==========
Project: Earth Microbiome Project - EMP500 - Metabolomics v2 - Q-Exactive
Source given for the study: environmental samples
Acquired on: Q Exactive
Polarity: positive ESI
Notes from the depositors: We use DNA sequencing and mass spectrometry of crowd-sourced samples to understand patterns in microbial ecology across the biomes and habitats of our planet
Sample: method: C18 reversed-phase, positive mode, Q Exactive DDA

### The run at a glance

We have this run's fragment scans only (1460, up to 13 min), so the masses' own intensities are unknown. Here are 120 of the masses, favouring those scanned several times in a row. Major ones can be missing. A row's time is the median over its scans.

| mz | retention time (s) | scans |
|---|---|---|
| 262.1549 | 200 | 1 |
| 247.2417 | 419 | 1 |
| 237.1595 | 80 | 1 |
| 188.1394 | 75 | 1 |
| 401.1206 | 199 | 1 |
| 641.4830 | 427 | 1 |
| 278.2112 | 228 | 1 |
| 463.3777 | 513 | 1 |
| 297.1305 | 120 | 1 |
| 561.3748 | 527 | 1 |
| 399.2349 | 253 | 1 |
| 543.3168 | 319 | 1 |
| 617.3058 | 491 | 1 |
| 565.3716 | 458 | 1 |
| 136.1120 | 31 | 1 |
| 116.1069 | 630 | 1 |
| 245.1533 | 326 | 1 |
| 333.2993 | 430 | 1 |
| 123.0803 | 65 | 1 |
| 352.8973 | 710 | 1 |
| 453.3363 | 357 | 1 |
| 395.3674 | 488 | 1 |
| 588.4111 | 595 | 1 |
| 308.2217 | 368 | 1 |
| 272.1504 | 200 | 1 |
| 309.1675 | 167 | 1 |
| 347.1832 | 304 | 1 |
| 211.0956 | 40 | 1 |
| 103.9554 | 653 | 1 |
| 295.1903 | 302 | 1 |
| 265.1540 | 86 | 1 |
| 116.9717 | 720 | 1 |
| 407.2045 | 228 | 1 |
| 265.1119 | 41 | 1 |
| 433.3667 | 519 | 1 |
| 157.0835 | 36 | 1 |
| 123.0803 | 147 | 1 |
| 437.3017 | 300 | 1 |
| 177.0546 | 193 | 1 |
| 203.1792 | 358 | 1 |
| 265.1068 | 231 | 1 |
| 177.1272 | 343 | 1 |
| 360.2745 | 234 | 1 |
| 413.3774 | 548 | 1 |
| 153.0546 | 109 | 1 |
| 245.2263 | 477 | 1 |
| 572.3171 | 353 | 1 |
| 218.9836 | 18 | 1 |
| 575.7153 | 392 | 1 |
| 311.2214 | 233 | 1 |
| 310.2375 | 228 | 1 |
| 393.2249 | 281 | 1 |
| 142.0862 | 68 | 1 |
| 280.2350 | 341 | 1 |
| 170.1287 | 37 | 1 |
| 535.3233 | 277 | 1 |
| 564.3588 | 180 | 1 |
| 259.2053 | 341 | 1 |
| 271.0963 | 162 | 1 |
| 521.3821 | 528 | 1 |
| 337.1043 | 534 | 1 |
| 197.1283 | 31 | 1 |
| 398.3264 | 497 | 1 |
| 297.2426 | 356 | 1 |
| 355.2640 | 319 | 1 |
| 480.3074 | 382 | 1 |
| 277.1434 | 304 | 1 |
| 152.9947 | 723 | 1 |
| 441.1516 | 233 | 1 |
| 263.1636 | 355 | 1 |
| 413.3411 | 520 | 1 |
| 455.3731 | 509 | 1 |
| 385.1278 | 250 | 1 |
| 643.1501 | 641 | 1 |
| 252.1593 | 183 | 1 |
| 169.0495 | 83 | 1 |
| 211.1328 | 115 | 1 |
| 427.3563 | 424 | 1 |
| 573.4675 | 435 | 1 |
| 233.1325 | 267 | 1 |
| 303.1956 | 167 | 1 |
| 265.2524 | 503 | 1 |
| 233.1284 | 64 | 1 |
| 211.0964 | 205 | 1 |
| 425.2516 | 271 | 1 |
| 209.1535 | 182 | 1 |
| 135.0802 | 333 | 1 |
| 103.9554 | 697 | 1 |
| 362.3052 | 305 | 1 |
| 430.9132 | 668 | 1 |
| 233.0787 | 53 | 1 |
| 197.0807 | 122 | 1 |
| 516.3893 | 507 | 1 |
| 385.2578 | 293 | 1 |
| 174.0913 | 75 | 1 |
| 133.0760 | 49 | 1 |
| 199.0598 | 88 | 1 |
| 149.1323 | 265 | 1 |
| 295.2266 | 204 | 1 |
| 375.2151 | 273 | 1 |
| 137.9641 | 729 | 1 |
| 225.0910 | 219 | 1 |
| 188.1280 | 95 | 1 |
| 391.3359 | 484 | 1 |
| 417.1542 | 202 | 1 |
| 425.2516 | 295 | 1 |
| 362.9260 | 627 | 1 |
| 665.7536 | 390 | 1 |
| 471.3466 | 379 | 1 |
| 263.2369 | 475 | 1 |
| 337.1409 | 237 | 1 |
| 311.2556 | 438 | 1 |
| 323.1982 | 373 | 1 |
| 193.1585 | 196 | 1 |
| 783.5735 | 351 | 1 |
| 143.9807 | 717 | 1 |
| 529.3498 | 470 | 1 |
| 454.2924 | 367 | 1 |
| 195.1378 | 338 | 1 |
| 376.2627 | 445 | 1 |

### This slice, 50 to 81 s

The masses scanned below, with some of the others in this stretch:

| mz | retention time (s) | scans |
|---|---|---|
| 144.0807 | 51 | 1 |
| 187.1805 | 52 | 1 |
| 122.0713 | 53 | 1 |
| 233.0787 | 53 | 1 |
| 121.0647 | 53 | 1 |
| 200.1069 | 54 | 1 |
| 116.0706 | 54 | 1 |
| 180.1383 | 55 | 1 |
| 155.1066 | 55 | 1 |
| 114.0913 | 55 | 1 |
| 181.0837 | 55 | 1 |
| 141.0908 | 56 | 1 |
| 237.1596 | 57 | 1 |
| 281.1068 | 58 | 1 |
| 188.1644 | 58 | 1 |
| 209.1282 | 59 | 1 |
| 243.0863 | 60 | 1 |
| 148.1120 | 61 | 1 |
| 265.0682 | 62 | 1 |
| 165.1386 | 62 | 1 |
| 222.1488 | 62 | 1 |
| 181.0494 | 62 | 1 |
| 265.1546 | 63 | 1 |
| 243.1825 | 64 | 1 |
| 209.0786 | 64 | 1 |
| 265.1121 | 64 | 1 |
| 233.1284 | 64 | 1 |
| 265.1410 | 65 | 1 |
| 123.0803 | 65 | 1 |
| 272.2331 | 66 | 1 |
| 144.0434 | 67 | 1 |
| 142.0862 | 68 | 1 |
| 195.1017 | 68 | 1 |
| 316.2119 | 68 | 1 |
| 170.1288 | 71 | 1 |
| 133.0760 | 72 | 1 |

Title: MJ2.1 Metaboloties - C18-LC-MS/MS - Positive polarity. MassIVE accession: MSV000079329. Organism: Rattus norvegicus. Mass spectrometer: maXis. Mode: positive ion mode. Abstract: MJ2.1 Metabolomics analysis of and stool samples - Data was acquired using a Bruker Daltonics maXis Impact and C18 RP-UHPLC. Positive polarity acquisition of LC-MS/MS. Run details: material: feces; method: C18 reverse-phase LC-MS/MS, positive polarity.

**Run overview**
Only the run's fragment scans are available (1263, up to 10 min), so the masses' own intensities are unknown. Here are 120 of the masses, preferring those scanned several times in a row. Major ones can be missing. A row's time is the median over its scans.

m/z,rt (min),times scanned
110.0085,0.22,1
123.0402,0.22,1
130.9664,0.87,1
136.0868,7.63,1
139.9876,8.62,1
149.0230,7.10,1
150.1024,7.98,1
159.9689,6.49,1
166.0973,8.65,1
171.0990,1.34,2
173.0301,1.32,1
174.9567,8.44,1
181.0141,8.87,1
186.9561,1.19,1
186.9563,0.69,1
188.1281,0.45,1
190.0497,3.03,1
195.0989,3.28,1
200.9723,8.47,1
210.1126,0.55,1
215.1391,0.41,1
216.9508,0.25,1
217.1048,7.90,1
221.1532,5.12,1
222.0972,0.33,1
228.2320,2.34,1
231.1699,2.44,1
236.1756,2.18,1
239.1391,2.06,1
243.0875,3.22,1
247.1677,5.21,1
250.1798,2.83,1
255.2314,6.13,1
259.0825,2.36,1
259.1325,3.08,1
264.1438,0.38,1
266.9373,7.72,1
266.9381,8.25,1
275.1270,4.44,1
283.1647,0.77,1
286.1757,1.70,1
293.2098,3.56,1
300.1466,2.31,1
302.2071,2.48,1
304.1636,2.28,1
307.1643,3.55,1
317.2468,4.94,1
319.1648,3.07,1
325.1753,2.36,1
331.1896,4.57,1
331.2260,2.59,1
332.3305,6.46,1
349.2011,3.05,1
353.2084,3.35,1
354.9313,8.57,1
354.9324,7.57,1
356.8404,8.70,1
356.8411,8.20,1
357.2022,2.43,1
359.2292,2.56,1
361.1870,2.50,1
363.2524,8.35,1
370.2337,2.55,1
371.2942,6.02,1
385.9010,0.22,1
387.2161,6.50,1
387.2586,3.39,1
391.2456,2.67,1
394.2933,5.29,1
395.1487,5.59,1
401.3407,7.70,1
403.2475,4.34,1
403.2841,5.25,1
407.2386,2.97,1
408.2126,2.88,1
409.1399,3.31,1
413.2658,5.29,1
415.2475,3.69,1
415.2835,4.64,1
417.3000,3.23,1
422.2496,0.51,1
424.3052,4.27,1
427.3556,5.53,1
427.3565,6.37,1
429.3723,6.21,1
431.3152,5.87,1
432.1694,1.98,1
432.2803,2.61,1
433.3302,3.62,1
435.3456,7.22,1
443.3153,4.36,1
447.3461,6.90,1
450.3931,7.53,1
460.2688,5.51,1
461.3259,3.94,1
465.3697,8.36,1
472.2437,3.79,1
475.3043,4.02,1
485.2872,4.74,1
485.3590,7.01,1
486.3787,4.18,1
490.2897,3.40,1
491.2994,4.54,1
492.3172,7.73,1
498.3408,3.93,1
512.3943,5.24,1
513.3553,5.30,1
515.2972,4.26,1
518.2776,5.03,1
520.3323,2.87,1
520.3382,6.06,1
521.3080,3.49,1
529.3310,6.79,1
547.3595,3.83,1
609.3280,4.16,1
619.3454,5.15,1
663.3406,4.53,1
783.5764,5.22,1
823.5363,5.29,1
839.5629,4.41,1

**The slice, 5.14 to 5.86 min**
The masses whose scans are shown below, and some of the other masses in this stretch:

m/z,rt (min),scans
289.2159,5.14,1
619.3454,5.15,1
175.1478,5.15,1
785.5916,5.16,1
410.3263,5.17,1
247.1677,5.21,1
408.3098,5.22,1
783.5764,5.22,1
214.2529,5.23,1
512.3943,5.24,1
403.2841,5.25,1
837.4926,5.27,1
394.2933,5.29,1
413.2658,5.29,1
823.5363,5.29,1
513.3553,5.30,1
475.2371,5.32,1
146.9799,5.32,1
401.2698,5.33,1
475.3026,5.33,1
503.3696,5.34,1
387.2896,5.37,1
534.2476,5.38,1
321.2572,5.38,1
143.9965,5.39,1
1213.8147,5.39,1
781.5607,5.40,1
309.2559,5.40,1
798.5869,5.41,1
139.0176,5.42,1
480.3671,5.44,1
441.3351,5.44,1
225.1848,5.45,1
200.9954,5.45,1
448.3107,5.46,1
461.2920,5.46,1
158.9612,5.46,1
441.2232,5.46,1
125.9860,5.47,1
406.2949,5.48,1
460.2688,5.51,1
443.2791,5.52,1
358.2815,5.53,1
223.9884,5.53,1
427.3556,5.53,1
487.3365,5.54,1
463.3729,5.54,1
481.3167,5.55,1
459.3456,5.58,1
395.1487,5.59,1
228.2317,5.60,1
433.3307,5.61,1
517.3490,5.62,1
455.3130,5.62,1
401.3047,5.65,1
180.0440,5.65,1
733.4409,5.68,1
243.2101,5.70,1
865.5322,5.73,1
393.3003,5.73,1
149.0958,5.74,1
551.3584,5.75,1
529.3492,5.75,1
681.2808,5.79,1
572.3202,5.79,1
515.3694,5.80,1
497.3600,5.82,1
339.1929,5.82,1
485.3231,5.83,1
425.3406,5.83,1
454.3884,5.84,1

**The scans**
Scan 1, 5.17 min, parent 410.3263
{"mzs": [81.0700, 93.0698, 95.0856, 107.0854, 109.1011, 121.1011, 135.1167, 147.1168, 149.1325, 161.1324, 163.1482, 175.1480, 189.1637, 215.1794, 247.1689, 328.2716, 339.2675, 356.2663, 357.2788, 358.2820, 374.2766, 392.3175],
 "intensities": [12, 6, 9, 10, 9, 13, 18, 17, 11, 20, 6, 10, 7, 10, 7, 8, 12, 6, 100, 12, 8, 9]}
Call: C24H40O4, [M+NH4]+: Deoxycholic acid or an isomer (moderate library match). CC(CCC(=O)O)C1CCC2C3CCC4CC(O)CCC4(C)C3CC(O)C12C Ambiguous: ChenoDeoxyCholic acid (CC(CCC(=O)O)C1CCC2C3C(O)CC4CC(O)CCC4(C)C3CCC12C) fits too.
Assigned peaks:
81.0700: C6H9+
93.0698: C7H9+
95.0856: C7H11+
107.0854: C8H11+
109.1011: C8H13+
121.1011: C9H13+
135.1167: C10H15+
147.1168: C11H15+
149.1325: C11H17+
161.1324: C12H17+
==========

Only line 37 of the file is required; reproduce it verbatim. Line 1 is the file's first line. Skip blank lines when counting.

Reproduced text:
| 347.1832 | 304 | 1 |